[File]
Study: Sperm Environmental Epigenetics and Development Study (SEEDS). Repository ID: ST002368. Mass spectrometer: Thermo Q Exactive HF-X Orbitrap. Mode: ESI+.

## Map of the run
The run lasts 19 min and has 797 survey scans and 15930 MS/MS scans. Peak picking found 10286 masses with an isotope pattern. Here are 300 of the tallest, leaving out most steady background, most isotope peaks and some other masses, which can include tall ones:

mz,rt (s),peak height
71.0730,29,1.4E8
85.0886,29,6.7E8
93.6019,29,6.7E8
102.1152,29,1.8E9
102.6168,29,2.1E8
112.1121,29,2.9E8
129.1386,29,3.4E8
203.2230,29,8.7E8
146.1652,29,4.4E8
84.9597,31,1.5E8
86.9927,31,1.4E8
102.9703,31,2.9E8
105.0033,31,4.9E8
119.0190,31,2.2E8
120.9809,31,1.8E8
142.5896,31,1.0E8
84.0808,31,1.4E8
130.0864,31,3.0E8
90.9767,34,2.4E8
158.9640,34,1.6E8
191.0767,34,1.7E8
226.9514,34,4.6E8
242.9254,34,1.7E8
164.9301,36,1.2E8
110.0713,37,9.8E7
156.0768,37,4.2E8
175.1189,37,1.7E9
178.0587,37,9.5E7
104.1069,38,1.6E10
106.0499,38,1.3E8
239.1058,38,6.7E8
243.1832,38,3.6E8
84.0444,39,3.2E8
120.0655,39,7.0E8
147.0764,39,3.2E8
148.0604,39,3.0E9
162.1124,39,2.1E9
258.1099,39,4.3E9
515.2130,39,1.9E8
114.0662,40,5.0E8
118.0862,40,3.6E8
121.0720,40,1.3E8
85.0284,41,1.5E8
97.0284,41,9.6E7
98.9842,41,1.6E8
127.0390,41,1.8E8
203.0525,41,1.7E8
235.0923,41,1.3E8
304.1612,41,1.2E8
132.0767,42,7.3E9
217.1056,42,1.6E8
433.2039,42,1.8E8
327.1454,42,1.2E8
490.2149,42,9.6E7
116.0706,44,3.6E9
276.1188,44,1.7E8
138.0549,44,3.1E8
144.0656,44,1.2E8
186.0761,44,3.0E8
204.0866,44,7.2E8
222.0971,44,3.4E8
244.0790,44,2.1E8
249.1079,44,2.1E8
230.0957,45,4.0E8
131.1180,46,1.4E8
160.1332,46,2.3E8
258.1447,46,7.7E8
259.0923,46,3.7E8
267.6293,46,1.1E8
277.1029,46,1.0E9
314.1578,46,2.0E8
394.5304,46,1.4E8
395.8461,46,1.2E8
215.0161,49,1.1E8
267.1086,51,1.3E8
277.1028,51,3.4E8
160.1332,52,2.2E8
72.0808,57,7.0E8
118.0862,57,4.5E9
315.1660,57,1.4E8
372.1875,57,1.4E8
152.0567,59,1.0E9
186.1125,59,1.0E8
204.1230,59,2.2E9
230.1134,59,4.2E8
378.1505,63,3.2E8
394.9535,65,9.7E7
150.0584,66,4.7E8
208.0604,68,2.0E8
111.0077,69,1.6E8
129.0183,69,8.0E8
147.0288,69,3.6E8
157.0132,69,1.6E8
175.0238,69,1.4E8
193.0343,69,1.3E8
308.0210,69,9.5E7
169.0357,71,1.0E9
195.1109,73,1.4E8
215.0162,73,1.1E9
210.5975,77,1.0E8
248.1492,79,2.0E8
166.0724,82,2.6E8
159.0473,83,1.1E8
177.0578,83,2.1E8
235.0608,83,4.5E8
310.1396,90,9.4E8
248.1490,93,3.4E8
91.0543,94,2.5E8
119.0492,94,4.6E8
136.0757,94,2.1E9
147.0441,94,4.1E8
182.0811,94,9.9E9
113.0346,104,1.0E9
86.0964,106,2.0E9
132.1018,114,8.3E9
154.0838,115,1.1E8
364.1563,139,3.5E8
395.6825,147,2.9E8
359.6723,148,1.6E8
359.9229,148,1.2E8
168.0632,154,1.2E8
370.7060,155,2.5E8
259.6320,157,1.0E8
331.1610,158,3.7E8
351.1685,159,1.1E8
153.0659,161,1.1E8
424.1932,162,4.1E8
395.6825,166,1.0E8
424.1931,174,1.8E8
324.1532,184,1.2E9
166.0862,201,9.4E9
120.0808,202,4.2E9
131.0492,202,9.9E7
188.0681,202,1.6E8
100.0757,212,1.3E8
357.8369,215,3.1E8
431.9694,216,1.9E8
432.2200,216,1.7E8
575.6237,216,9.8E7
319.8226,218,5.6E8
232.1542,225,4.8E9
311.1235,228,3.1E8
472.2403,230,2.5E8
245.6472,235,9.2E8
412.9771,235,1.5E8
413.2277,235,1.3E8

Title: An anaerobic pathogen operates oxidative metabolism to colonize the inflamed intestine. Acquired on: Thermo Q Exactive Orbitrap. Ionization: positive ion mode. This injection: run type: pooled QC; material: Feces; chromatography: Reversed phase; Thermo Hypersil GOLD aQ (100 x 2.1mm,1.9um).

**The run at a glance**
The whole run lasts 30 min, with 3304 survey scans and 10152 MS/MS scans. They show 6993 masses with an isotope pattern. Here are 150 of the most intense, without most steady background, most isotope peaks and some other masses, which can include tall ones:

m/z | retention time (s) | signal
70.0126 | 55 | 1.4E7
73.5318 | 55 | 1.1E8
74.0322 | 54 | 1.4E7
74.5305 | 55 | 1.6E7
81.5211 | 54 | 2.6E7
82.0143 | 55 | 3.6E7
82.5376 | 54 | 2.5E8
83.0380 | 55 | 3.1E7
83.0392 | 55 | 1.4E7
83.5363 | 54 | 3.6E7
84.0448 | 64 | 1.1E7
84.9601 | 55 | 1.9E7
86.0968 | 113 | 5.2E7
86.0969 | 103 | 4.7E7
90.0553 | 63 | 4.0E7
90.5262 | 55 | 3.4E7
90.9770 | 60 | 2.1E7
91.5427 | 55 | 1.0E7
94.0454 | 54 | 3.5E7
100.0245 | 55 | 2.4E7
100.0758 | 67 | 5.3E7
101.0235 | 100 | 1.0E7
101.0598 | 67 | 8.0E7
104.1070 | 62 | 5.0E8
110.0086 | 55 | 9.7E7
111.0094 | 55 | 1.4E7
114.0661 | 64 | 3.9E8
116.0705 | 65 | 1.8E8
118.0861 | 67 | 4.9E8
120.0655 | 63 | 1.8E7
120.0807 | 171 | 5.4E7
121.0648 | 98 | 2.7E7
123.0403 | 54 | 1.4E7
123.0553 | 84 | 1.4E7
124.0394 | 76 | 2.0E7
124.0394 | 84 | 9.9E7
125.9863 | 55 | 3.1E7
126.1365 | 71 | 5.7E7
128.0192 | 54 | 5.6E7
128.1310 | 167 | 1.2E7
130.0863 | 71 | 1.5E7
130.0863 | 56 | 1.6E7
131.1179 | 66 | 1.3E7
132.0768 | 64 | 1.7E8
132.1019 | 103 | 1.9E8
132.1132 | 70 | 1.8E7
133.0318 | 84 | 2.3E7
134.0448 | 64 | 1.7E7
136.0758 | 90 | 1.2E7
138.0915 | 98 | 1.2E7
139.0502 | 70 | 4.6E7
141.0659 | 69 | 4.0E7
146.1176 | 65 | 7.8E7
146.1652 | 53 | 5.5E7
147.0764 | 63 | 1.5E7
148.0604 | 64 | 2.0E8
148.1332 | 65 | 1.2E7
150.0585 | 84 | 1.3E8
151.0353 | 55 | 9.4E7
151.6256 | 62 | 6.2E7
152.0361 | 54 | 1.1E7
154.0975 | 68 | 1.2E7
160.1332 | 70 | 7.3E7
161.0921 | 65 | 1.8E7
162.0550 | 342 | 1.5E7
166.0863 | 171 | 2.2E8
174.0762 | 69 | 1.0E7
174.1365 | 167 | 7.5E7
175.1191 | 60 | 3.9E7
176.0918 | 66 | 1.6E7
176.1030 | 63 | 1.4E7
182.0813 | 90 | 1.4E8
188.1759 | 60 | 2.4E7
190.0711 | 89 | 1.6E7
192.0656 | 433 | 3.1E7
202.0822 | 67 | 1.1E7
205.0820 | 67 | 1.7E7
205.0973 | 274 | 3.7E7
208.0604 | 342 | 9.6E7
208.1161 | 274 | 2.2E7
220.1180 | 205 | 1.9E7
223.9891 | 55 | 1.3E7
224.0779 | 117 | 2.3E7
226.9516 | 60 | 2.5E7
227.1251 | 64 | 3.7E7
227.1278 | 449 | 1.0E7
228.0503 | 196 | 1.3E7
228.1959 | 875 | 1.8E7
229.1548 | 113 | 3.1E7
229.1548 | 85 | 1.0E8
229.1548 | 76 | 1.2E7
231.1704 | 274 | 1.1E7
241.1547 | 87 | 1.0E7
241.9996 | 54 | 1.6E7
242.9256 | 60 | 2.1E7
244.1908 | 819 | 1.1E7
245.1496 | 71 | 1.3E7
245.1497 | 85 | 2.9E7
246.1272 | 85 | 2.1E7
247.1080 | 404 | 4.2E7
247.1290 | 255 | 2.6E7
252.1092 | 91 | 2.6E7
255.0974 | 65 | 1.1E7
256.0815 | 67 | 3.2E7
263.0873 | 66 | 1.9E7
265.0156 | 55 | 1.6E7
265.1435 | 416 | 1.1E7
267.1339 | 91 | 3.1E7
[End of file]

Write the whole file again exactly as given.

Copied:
Study: Sperm Environmental Epigenetics and Development Study (SEEDS). Repository ID: ST002368. Mass spectrometer: Thermo Q Exactive HF-X Orbitrap. Mode: ESI+.

## Map of the run
The run lasts 19 min and has 797 survey scans and 15930 MS/MS scans. Peak picking found 10286 masses with an isotope pattern. Here are 300 of the tallest, leaving out most steady background, most isotope peaks and some other masses, which can include tall ones:

mz,rt (s),peak height
71.0730,29,1.4E8
85.0886,29,6.7E8
93.6019,29,6.7E8
102.1152,29,1.8E9
102.6168,29,2.1E8
112.1121,29,2.9E8
129.1386,29,3.4E8
203.2230,29,8.7E8
146.1652,29,4.4E8
84.9597,31,1.5E8
86.9927,31,1.4E8
102.9703,31,2.9E8
105.0033,31,4.9E8
119.0190,31,2.2E8
120.9809,31,1.8E8
142.5896,31,1.0E8
84.0808,31,1.4E8
130.0864,31,3.0E8
90.9767,34,2.4E8
158.9640,34,1.6E8
191.0767,34,1.7E8
226.9514,34,4.6E8
242.9254,34,1.7E8
164.9301,36,1.2E8
110.0713,37,9.8E7
156.0768,37,4.2E8
175.1189,37,1.7E9
178.0587,37,9.5E7
104.1069,38,1.6E10
106.0499,38,1.3E8
239.1058,38,6.7E8
243.1832,38,3.6E8
84.0444,39,3.2E8
120.0655,39,7.0E8
147.0764,39,3.2E8
148.0604,39,3.0E9
162.1124,39,2.1E9
258.1099,39,4.3E9
515.2130,39,1.9E8
114.0662,40,5.0E8
118.0862,40,3.6E8
121.0720,40,1.3E8
85.0284,41,1.5E8
97.0284,41,9.6E7
98.9842,41,1.6E8
127.0390,41,1.8E8
203.0525,41,1.7E8
235.0923,41,1.3E8
304.1612,41,1.2E8
132.0767,42,7.3E9
217.1056,42,1.6E8
433.2039,42,1.8E8
327.1454,42,1.2E8
490.2149,42,9.6E7
116.0706,44,3.6E9
276.1188,44,1.7E8
138.0549,44,3.1E8
144.0656,44,1.2E8
186.0761,44,3.0E8
204.0866,44,7.2E8
222.0971,44,3.4E8
244.0790,44,2.1E8
249.1079,44,2.1E8
230.0957,45,4.0E8
131.1180,46,1.4E8
160.1332,46,2.3E8
258.1447,46,7.7E8
259.0923,46,3.7E8
267.6293,46,1.1E8
277.1029,46,1.0E9
314.1578,46,2.0E8
394.5304,46,1.4E8
395.8461,46,1.2E8
215.0161,49,1.1E8
267.1086,51,1.3E8
277.1028,51,3.4E8
160.1332,52,2.2E8
72.0808,57,7.0E8
118.0862,57,4.5E9
315.1660,57,1.4E8
372.1875,57,1.4E8
152.0567,59,1.0E9
186.1125,59,1.0E8
204.1230,59,2.2E9
230.1134,59,4.2E8
378.1505,63,3.2E8
394.9535,65,9.7E7
150.0584,66,4.7E8
208.0604,68,2.0E8
111.0077,69,1.6E8
129.0183,69,8.0E8
147.0288,69,3.6E8
157.0132,69,1.6E8
175.0238,69,1.4E8
193.0343,69,1.3E8
308.0210,69,9.5E7
169.0357,71,1.0E9
195.1109,73,1.4E8
215.0162,73,1.1E9
210.5975,77,1.0E8
248.1492,79,2.0E8
166.0724,82,2.6E8
159.0473,83,1.1E8
177.0578,83,2.1E8
235.0608,83,4.5E8
310.1396,90,9.4E8
248.1490,93,3.4E8
91.0543,94,2.5E8
119.0492,94,4.6E8
136.0757,94,2.1E9
147.0441,94,4.1E8
182.0811,94,9.9E9
113.0346,104,1.0E9
86.0964,106,2.0E9
132.1018,114,8.3E9
154.0838,115,1.1E8
364.1563,139,3.5E8
395.6825,147,2.9E8
359.6723,148,1.6E8
359.9229,148,1.2E8
168.0632,154,1.2E8
370.7060,155,2.5E8
259.6320,157,1.0E8
331.1610,158,3.7E8
351.1685,159,1.1E8
153.0659,161,1.1E8
424.1932,162,4.1E8
395.6825,166,1.0E8
424.1931,174,1.8E8
324.1532,184,1.2E9
166.0862,201,9.4E9
120.0808,202,4.2E9
131.0492,202,9.9E7
188.0681,202,1.6E8
100.0757,212,1.3E8
357.8369,215,3.1E8
431.9694,216,1.9E8
432.2200,216,1.7E8
575.6237,216,9.8E7
319.8226,218,5.6E8
232.1542,225,4.8E9
311.1235,228,3.1E8
472.2403,230,2.5E8
245.6472,235,9.2E8
412.9771,235,1.5E8
413.2277,235,1.3E8

Title: An anaerobic pathogen operates oxidative metabolism to colonize the inflamed intestine. Acquired on: Thermo Q Exactive Orbitrap. Ionization: positive ion mode. This injection: run type: pooled QC; material: Feces; chromatography: Reversed phase; Thermo Hypersil GOLD aQ (100 x 2.1mm,1.9um).

**The run at a glance**
The whole run lasts 30 min, with 3304 survey scans and 10152 MS/MS scans. They show 6993 masses with an isotope pattern. Here are 150 of the most intense, without most steady background, most isotope peaks and some other masses, which can include tall ones:

m/z | retention time (s) | signal
70.0126 | 55 | 1.4E7
73.5318 | 55 | 1.1E8
74.0322 | 54 | 1.4E7
74.5305 | 55 | 1.6E7
81.5211 | 54 | 2.6E7
82.0143 | 55 | 3.6E7
82.5376 | 54 | 2.5E8
83.0380 | 55 | 3.1E7
83.0392 | 55 | 1.4E7
83.5363 | 54 | 3.6E7
84.0448 | 64 | 1.1E7
84.9601 | 55 | 1.9E7
86.0968 | 113 | 5.2E7
86.0969 | 103 | 4.7E7
90.0553 | 63 | 4.0E7
90.5262 | 55 | 3.4E7
90.9770 | 60 | 2.1E7
91.5427 | 55 | 1.0E7
94.0454 | 54 | 3.5E7
100.0245 | 55 | 2.4E7
100.0758 | 67 | 5.3E7
101.0235 | 100 | 1.0E7
101.0598 | 67 | 8.0E7
104.1070 | 62 | 5.0E8
110.0086 | 55 | 9.7E7
111.0094 | 55 | 1.4E7
114.0661 | 64 | 3.9E8
116.0705 | 65 | 1.8E8
118.0861 | 67 | 4.9E8
120.0655 | 63 | 1.8E7
120.0807 | 171 | 5.4E7
121.0648 | 98 | 2.7E7
123.0403 | 54 | 1.4E7
123.0553 | 84 | 1.4E7
124.0394 | 76 | 2.0E7
124.0394 | 84 | 9.9E7
125.9863 | 55 | 3.1E7
126.1365 | 71 | 5.7E7
128.0192 | 54 | 5.6E7
128.1310 | 167 | 1.2E7
130.0863 | 71 | 1.5E7
130.0863 | 56 | 1.6E7
131.1179 | 66 | 1.3E7
132.0768 | 64 | 1.7E8
132.1019 | 103 | 1.9E8
132.1132 | 70 | 1.8E7
133.0318 | 84 | 2.3E7
134.0448 | 64 | 1.7E7
136.0758 | 90 | 1.2E7
138.0915 | 98 | 1.2E7
139.0502 | 70 | 4.6E7
141.0659 | 69 | 4.0E7
146.1176 | 65 | 7.8E7
146.1652 | 53 | 5.5E7
147.0764 | 63 | 1.5E7
148.0604 | 64 | 2.0E8
148.1332 | 65 | 1.2E7
150.0585 | 84 | 1.3E8
151.0353 | 55 | 9.4E7
151.6256 | 62 | 6.2E7
152.0361 | 54 | 1.1E7
154.0975 | 68 | 1.2E7
160.1332 | 70 | 7.3E7
161.0921 | 65 | 1.8E7
162.0550 | 342 | 1.5E7
166.0863 | 171 | 2.2E8
174.0762 | 69 | 1.0E7
174.1365 | 167 | 7.5E7
175.1191 | 60 | 3.9E7
176.0918 | 66 | 1.6E7
176.1030 | 63 | 1.4E7
182.0813 | 90 | 1.4E8
188.1759 | 60 | 2.4E7
190.0711 | 89 | 1.6E7
192.0656 | 433 | 3.1E7
202.0822 | 67 | 1.1E7
205.0820 | 67 | 1.7E7
205.0973 | 274 | 3.7E7
208.0604 | 342 | 9.6E7
208.1161 | 274 | 2.2E7
220.1180 | 205 | 1.9E7
223.9891 | 55 | 1.3E7
224.0779 | 117 | 2.3E7
226.9516 | 60 | 2.5E7
227.1251 | 64 | 3.7E7
227.1278 | 449 | 1.0E7
228.0503 | 196 | 1.3E7
228.1959 | 875 | 1.8E7
229.1548 | 113 | 3.1E7
229.1548 | 85 | 1.0E8
229.1548 | 76 | 1.2E7
231.1704 | 274 | 1.1E7
241.1547 | 87 | 1.0E7
241.9996 | 54 | 1.6E7
242.9256 | 60 | 2.1E7
244.1908 | 819 | 1.1E7
245.1496 | 71 | 1.3E7
245.1497 | 85 | 2.9E7
246.1272 | 85 | 2.1E7
247.1080 | 404 | 4.2E7
247.1290 | 255 | 2.6E7
252.1092 | 91 | 2.6E7
255.0974 | 65 | 1.1E7
256.0815 | 67 | 3.2E7
263.0873 | 66 | 1.9E7
265.0156 | 55 | 1.6E7
265.1435 | 416 | 1.1E7
267.1339 | 91 | 3.1E7